An Uncertain Play

At the Zach Theater

Liz Beckham and Harvey Guion

Liz Beckham and Harvey Guion
Perhaps uncertain about how it would be received, playwright Simon Stephen’s play Heisenberg opened off Broadway in 2015 before making to Broadway in 2016. Even though it had a run of less than three months, it garnered the actor Denis Arndt the coveted 2017 Tony award for best actor.

Here in Austin the role of Alex is being played by veteran actor Harvey Guion, whose acting career spans more than half a century. His protagonist in this 2-person play is Liz Beckham in the role of Georgie, and one cannot imagine any actress delivering a superior performance.

The play’s title derives from the famous Uncertainty Principle of the German physicist Werner Heisenberg. His name never intrudes in the dialogue, instead assuming the role known in ancient Greek theatre as the “God in the machine.” It is the unseen Heisenberg who pulls the strings, so that Alex and Georgie dance to his tune.

The borderline psychotic Georgie first tells Alex when they meet in London that she is an assassin, but then admits she is a waitress. A scene shortly following this has her admitting the ‘real’ truth that she works as a grade school receptionist. As the play progresses and the thrust of her dialog turns to finding her son, who has gone missing after having fled her by travelling to New Jersey, the audience seems to accept that what she says is true. But I kept wondering if she had a son at all.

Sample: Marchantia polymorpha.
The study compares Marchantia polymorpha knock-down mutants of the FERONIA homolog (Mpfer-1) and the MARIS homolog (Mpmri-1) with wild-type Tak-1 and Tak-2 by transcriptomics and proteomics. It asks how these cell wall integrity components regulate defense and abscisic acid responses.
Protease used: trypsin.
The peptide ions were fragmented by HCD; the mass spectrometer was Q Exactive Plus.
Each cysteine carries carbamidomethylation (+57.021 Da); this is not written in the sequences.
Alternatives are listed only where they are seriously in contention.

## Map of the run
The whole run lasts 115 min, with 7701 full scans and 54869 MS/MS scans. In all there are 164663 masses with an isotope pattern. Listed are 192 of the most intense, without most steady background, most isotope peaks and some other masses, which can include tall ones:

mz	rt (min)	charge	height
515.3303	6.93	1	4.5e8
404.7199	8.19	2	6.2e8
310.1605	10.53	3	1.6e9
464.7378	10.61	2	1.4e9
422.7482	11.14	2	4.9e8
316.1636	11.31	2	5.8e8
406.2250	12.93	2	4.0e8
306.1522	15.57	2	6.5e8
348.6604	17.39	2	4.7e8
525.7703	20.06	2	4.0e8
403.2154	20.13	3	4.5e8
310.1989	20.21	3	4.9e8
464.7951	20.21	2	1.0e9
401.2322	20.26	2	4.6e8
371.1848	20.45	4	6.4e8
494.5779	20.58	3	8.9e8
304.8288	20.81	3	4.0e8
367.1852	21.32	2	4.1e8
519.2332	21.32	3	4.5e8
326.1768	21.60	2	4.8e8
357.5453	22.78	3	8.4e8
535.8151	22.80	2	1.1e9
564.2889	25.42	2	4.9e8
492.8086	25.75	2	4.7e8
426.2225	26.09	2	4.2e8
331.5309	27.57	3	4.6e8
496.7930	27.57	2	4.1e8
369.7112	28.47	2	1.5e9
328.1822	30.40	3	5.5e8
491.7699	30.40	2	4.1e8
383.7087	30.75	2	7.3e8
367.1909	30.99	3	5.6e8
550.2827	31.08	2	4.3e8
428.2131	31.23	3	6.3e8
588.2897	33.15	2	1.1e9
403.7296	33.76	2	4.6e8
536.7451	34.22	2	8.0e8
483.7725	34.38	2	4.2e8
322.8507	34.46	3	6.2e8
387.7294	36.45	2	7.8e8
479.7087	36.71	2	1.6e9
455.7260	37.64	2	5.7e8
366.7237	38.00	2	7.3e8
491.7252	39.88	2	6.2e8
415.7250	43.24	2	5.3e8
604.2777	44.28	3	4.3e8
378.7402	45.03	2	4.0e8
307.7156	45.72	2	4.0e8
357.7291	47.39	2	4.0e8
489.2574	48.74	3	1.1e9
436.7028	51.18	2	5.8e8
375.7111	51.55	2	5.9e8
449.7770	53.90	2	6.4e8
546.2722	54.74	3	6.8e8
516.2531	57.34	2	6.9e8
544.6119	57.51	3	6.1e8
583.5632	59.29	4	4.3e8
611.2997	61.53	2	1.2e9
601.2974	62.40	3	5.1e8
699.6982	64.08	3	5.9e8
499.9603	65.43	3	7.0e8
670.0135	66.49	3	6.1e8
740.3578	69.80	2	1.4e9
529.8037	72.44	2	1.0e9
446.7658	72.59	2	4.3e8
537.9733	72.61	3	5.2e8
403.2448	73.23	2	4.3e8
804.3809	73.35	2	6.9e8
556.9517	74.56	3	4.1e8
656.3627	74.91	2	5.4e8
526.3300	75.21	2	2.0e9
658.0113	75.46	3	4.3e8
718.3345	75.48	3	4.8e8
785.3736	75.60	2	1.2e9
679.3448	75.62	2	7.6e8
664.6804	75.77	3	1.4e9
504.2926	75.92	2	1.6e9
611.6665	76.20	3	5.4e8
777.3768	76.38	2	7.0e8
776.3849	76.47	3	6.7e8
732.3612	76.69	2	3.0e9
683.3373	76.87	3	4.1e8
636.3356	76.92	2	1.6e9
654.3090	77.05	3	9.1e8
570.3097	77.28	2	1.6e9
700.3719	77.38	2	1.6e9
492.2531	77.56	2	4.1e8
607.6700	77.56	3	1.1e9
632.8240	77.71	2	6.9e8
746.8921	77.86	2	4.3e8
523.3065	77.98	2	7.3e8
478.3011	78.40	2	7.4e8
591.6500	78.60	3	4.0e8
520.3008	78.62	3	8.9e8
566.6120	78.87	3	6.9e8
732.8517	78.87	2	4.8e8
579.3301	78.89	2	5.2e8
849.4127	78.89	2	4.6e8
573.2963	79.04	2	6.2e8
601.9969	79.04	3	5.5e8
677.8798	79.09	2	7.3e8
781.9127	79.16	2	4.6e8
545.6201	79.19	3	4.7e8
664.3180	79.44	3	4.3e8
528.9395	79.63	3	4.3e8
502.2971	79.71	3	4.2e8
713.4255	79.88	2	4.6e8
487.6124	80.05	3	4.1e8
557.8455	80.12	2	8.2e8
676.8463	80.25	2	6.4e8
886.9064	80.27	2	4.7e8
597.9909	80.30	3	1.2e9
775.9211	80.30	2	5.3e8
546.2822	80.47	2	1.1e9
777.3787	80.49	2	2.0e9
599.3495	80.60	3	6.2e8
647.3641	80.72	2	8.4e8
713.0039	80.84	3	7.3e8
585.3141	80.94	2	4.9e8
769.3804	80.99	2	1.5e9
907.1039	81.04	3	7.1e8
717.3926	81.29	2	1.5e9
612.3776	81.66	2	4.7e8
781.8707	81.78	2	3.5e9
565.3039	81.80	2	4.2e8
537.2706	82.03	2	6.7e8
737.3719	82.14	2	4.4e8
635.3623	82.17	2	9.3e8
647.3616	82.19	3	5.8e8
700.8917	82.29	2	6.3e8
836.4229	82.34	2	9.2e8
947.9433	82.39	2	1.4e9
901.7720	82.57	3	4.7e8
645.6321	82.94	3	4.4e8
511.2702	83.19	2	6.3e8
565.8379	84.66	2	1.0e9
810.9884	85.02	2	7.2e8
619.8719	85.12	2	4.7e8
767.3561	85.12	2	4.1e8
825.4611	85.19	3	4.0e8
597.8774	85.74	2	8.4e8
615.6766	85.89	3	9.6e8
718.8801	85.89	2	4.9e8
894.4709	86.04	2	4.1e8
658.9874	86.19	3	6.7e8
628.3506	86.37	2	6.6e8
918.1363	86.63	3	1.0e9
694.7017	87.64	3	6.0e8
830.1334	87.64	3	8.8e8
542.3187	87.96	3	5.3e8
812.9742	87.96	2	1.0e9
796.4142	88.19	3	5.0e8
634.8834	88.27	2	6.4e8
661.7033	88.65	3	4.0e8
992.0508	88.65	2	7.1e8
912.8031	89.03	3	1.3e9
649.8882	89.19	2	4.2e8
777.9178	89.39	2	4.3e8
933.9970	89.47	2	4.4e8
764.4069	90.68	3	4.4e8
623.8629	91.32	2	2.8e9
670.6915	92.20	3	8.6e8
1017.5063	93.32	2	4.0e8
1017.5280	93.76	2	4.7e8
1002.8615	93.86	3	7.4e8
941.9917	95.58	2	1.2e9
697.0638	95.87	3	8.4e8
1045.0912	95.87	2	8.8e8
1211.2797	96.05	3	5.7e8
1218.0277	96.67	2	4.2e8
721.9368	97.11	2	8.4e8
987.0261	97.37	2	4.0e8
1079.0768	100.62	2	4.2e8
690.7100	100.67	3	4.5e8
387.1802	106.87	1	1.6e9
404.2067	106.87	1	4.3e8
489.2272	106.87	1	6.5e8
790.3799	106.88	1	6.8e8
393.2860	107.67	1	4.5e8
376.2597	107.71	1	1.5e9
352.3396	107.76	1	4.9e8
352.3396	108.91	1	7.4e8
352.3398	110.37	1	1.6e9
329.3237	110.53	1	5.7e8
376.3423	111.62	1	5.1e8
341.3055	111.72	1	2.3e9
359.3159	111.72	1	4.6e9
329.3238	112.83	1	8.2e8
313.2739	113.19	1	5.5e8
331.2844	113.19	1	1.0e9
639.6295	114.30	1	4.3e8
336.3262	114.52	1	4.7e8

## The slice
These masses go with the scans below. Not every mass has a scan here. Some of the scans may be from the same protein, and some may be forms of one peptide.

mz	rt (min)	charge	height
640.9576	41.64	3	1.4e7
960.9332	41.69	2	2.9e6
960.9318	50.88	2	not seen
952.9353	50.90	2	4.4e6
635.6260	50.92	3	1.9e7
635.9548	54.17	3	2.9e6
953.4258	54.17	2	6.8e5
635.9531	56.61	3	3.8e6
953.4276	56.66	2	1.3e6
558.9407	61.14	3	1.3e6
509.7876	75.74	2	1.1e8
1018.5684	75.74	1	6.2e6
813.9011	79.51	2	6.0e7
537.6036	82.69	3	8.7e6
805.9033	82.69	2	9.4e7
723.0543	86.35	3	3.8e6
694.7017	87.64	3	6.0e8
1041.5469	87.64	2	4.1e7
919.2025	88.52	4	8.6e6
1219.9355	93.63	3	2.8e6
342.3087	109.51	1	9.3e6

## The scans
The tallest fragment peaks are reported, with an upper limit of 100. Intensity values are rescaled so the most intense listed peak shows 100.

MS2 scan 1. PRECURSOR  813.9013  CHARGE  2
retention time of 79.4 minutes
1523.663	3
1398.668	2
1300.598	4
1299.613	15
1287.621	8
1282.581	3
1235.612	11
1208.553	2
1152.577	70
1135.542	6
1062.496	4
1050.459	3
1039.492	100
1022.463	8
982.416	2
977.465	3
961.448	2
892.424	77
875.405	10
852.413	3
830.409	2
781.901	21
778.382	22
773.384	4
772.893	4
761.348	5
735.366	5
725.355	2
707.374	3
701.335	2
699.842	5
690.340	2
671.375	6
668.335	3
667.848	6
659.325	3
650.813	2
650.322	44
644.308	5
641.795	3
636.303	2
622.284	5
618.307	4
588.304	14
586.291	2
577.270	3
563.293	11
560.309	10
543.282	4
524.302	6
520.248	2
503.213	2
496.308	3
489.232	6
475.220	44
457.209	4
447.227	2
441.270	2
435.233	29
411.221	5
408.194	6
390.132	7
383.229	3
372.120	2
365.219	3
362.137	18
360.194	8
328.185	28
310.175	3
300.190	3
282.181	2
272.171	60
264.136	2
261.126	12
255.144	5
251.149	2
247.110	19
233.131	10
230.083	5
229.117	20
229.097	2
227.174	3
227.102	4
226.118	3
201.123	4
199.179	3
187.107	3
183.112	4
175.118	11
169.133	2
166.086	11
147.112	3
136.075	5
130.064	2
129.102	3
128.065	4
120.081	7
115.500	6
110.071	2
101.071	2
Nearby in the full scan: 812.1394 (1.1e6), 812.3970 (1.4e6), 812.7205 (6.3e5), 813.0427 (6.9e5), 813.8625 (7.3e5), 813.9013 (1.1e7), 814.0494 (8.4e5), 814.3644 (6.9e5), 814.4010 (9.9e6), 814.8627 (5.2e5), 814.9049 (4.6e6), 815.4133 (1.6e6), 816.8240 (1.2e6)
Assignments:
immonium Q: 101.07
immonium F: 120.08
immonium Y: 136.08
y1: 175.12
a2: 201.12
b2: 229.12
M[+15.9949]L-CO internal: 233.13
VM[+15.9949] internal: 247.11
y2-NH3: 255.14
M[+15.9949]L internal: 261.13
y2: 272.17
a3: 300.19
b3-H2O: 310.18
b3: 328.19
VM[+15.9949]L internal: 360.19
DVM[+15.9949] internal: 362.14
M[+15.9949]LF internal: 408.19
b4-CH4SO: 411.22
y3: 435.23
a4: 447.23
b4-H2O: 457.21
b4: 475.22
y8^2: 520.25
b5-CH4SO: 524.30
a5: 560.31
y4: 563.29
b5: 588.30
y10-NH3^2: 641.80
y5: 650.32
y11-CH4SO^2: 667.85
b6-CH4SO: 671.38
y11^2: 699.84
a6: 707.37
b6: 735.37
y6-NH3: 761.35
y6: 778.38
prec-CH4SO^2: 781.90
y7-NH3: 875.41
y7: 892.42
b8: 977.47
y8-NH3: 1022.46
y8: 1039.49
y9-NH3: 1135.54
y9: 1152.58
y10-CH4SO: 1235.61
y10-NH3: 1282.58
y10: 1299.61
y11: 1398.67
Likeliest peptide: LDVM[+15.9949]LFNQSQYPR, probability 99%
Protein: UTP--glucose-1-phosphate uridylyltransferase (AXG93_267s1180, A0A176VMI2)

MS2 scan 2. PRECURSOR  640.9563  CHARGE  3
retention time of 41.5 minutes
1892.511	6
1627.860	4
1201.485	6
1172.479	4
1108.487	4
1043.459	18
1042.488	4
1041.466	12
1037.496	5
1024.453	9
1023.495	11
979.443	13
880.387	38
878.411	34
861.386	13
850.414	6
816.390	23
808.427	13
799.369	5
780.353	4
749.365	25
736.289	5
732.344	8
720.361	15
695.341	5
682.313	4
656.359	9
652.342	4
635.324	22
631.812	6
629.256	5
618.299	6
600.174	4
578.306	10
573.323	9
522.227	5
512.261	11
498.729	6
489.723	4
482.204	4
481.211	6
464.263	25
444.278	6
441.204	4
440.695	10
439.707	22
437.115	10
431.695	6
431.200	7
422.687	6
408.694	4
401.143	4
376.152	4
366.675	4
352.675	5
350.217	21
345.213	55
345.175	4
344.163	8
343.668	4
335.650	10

“I watched him all the time,” Georgie says of her son. Here we see Heisenberg’s influence: in physics, the more accurately you know the position of a particle, the more uncertain becomes your knowledge of its speed or where it is going. Georgie herself utters these lines, and that the converse is also the case: “if you pay attention to where it’s going or how fast it’s moving you stop watching it properly.” Thus she watched her soon too closely, and lost him. A very witty expression of a physical principle in the hands of British playwright Stephen, who lives up to his reputation as a subtle dramatist.

Another subtle example occurs when she asks Alex for money to travel to Jersey to search for her son. She claims the thought had just come into her head. Alex questions her in rapid-fire fashion as to whether it really did just pop into her head. At each shot, she wavers between yes and no. Uncertainty of the first order: as he tries tries harder with each passing second to establish her position, the result changes.

Ultimately one might say Alex hooked up with Georgie because of the thrill of uncertainty. His life of routine and complacency collided with her spontaneity and impulsiveness giving us a May/December relationship to savour. Guion gives a marvellous portrayal of a 75-year-old British fellow who, even though he has snow on the roof, still has fire in the furnace.

If you are uncertain about going to the Zach Theatre to see this play, I suggest you go. Then decide if it was your cup of tea.

Photo by Kirk Tuck: Harvey Guion and Liz Beckham

Heisenberg is being performed until July 22, 2018.
Visit the website for tickets: www.zachtheater.org

About Cliff 79 Articles
Dr. Cliff Cunningham is a planetary scientist, the acknowledged expert on the 19th century study of asteroids. He is a Research Fellow at the University of Southern Queensland in Australia, and a research associate at the National Astronomical Research Institute of Thailand. Asteroid 4276 in space was named in his honour by the International Astronomical Union based in the recommendation of the Harvard Smithsonian Center for Astrophysics. He is a founding member of Sun News, and managing editor of Sun News Austin. (The photo at left shows Sun News editor-in-chief Dave Moskowitz)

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